In 1996, Ken Davy took over as Chairman of Huddersfield and ‘Giants’ was added to the team name.

Davy was initially involved with the club when his independent finance company DBS Management began to sponsor the club.

Huddersfield, on low gates and high match costs, were like many other rugby clubs of the pre-Murdoch era.

Within two years of this sponsorship deal, clearly the Giants were in financial trouble.

Davy decided to get more involved and took control of the Huddersfield club, and with him at the helm top-name coaches were acquired and high-profile signings were made, resulting in a winning formula and dramatic increase in the Giants supporter base.

In 1997, Huddersfield Giants upset the form book when they defeated Division One champions Hull Sharks 18-0 in the Stones Divisional Championship Premiership Final at Old Trafford on 27th September - led by Phil Veivers and the class of Craig Weston who took the man-of-the-match award, plus a superb all-round defensive performance from the whole squad.

The Huddersfield team that day was:

Team: Phil Veivers (capt): Paul Cook, James Bunyan, Dean Hanger, Andy Cheetham: Craig Weston, Ali Davys: Neil Harmon, Danny Russell, Nick Fozzard, Tony Bowes, Dave King, Matt Sturm.

Interchange: Basil Richards, Joe Berry, Steve Booth, Paul Dixon.


Rugby League was to experience substantial growth outside the North of England in the 1990’s.

That growth, which took the membership back to 36 clubs for the first time in 80 years, necessitated the adoption in May 1994 of a geographical fixture formula for the Second Division.

As membership fluctuated that formula was employed or dropped until it was decided to create a Third Division on 17th April 1991.

The first season of the Nineties saw Huddersfield finish mid-table in the Second Division, but not without change.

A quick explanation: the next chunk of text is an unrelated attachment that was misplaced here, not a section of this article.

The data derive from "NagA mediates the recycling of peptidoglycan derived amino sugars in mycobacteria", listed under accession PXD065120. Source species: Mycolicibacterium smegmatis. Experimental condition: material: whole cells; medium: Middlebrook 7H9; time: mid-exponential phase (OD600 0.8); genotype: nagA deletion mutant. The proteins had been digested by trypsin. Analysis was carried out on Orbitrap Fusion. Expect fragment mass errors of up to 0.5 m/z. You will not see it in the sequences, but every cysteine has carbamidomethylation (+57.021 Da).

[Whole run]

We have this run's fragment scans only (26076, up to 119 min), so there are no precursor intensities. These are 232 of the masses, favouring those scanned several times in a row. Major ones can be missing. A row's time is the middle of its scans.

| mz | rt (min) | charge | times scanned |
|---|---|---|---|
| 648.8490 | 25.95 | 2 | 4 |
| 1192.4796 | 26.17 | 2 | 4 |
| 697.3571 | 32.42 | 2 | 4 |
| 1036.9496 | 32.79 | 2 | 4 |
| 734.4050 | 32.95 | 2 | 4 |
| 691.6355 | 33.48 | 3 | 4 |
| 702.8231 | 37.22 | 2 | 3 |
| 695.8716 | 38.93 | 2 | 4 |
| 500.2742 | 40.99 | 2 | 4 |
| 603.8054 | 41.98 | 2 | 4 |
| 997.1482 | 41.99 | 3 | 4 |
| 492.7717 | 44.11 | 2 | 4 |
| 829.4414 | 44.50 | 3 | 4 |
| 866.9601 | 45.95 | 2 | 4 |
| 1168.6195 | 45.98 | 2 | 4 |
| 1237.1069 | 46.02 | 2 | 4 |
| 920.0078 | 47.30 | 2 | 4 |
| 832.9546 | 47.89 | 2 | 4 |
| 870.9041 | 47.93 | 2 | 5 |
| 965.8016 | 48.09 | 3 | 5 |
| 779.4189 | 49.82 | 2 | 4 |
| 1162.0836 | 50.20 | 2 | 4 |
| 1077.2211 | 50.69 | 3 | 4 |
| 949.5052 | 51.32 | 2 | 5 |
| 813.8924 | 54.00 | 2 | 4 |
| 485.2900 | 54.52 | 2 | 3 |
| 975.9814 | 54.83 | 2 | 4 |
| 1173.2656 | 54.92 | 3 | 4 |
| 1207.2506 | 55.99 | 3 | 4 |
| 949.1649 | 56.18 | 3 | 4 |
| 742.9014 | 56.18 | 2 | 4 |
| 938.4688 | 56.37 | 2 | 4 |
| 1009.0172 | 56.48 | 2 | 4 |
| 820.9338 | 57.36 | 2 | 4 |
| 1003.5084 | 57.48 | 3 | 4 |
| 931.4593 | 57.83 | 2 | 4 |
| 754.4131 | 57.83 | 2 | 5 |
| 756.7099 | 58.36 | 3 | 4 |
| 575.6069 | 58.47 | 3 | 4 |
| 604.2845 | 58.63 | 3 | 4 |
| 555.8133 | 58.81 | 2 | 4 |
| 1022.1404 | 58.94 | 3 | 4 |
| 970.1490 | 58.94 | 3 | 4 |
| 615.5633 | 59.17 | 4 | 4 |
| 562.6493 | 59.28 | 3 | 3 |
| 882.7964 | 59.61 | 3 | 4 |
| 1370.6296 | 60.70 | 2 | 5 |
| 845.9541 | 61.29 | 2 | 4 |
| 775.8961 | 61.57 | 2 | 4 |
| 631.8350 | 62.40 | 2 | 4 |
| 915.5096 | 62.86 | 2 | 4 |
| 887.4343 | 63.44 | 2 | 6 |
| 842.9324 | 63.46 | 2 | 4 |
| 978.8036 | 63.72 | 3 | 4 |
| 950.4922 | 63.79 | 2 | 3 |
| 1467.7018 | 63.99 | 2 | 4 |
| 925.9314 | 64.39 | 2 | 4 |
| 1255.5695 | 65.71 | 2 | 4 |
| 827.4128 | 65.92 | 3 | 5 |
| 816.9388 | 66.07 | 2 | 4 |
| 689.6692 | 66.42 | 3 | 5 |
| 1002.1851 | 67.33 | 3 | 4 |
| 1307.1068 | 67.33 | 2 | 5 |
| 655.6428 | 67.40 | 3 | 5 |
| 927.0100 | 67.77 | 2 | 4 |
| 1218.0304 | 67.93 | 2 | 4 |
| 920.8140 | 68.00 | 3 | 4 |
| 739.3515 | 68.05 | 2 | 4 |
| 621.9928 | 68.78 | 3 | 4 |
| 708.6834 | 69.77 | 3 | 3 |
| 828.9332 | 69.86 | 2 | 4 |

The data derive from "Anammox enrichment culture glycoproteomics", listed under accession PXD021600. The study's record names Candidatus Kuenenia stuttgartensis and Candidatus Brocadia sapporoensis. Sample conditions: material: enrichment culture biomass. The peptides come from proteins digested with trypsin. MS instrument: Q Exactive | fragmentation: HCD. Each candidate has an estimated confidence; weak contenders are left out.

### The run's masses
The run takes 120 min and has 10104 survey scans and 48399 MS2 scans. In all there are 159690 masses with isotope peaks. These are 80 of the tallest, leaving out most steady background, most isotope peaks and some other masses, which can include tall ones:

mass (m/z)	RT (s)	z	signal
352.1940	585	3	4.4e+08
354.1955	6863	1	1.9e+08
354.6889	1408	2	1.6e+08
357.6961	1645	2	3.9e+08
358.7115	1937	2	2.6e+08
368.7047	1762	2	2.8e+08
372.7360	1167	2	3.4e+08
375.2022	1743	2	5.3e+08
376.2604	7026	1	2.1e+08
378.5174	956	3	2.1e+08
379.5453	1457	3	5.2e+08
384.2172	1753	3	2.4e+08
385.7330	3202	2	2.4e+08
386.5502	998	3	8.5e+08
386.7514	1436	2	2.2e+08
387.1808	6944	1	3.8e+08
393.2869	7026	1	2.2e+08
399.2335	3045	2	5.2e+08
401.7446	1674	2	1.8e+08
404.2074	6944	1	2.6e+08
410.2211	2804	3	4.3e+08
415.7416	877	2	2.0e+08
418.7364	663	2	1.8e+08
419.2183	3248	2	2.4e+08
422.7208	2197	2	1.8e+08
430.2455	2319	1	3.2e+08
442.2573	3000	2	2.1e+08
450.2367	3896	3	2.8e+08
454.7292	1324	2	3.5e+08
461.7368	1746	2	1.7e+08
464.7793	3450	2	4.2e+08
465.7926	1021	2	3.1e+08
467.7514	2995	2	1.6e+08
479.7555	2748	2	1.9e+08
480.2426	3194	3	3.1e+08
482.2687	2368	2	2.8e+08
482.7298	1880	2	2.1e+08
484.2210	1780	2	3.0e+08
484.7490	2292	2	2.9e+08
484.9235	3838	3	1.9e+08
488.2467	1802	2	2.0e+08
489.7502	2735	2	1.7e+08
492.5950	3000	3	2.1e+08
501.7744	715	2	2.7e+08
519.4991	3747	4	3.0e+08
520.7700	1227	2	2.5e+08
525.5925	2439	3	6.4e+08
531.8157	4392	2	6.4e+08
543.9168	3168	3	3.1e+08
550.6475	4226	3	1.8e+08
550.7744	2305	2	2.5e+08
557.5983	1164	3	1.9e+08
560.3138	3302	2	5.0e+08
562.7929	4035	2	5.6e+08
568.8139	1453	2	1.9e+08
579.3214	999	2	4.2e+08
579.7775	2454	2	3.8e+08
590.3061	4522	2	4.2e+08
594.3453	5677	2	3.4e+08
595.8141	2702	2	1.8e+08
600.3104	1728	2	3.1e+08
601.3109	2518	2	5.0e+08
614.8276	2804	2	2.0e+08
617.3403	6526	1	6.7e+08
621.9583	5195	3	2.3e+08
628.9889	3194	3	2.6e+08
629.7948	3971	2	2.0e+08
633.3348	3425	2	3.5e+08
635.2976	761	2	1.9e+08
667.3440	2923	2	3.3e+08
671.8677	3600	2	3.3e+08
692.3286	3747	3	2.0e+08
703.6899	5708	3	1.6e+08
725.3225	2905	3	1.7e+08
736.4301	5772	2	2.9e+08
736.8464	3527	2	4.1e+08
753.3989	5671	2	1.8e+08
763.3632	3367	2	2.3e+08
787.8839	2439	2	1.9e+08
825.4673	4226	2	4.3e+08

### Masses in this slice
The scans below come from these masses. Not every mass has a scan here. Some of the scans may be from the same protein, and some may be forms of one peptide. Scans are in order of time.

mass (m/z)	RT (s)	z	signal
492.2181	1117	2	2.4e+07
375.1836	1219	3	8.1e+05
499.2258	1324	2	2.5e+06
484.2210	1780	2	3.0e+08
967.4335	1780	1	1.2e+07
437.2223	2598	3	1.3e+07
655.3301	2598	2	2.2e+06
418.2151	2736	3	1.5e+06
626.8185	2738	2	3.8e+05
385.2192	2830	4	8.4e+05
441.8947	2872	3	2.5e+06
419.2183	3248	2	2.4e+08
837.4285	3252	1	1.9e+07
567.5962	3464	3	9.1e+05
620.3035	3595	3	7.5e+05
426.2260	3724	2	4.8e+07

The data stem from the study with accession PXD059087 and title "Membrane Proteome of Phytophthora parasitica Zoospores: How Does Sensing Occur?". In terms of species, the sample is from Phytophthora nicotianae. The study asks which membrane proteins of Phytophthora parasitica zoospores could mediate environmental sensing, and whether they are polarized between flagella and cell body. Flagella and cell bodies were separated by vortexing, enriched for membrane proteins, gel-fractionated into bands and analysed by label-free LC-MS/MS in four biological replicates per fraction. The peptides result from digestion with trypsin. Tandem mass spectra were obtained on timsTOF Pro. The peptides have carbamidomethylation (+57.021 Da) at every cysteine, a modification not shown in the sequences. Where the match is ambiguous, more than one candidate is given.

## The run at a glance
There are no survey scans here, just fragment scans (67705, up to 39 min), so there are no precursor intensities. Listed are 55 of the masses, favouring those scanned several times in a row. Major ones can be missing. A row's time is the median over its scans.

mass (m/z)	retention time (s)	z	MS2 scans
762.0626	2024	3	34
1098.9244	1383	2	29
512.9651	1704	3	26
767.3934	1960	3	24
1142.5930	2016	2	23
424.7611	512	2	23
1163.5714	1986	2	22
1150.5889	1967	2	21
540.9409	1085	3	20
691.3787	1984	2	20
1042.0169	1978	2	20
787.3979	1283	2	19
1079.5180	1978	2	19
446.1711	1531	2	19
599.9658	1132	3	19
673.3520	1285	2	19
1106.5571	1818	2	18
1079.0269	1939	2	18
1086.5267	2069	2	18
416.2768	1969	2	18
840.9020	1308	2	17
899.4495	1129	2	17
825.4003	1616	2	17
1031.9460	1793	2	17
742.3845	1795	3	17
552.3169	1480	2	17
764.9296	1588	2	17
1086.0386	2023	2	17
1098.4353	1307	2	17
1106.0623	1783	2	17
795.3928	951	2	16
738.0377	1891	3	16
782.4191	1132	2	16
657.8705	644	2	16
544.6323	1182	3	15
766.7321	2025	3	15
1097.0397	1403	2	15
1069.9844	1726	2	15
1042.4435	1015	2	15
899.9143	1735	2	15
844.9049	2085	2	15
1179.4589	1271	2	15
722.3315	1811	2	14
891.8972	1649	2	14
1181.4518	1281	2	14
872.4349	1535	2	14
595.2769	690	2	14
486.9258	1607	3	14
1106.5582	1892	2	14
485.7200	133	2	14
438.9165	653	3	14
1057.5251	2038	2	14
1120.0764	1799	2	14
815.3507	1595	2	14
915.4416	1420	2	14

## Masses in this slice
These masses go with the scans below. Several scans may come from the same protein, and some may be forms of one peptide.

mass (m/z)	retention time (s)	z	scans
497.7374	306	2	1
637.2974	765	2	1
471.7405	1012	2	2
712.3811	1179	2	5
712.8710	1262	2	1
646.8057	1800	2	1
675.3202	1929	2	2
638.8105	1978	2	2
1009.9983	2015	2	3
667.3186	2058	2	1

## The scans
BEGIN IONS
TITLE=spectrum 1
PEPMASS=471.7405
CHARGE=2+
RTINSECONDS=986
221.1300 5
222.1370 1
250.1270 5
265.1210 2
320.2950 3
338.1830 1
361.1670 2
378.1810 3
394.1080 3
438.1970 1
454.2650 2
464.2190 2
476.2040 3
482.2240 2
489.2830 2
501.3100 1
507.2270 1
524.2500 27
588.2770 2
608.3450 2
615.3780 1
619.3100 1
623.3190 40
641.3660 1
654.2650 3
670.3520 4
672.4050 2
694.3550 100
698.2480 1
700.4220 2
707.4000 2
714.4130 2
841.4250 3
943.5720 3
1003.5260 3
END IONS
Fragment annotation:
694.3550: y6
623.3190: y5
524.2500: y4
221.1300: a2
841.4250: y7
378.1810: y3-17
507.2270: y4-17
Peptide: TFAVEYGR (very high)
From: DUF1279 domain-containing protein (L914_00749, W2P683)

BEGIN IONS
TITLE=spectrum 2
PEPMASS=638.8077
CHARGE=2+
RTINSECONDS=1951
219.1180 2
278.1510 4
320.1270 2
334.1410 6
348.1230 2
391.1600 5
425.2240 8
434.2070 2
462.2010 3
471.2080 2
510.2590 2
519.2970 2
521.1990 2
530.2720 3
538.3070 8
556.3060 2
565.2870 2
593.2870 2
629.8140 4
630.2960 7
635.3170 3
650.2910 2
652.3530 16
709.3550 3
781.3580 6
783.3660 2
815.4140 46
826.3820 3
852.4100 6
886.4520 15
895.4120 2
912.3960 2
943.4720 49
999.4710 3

In February 1991, Barry Seabourne was replaced by joint-coaches Mick Blacker and Frannie Jarvis.

Almost immediately into the start of Huddersfield’s 1991-92 Third Division campaign, Blacker and Jarvis were relieved of their coaching duties and the Fartowners reaped swift reward for some off-field enterprise in appointing Alex Murphy as their team manager.

The master-stroke of appointing Murphy as assistant Terry Flanagan turned a disappointing start into the most successful season for seventeen years as they steered Huddersfield to the Third Division crown.

The Fartowners had long been in the wilderness, but at last they were on the way back - Murphy had worked his magic once more.

The Club were forced out of their ground in 1992, and ground-sharing with Huddersfield Town was a necessity for two seasons.

The final first team game was against York in the John Smiths Yorkshire Cup Preliminary Round on Sunday 23rd August 1992 ending in a 36-12 win - it was the first game of the 1992-93 season and the last for the senior side at Fartown.

The unthinkable had happened - there was no fanfare, no formal curtain call.

It was with a certain amount of resignation on 30th August 1992 that the Fartowners moved to Leeds Road.

For the first game at Leeds Road, a turn-out of 2,907 watched the Second Division match against Featherstone Rovers, however, attendances dipped, averaging 1,985 in 1992-93 (rising to 2,227 in 1993-94), but the familiarity of the eight-club Second Division format coupled with Huddersfield’s poor start were acceptable explanations.

A revival in league fortunes - a five-match unbeaten run earning Huddersfield the title of November Team of the Month - enabled them to finish 1992-93 a highly creditable third in the table, missing out on promotion by just one place.

Huddersfield did actually win some silverware - the Alex Angel Trophy at the Olympic Stadium, Barcelona, against XIII Catalan on 30th May 1993.

The game was unofficially billed as the ‘European Championship’ and was the climax of the Fartowners eleven-day tour in France.

Six teams were invited to take part in the competition, consisting of Tiraspol and Moscow Magicians (Russia), Carcassonne and Trieze Catalan (France), plus Batley and Huddersfield.

The final was a thrilling affair, Brad Davies landing a late drop goal to give Huddersfield a 23-22 victory.

Further restructuring saw two divisions re-introduced for the 1993-94 season.

After a promising start Huddersfield and joint-favourites Keighley Cougars both faded in the run-in to finish outside the top four.

The slump followed further revelations about the financial state of Fartown as the club, more noted for making headlines off the pitch than on it, hit more turbulence.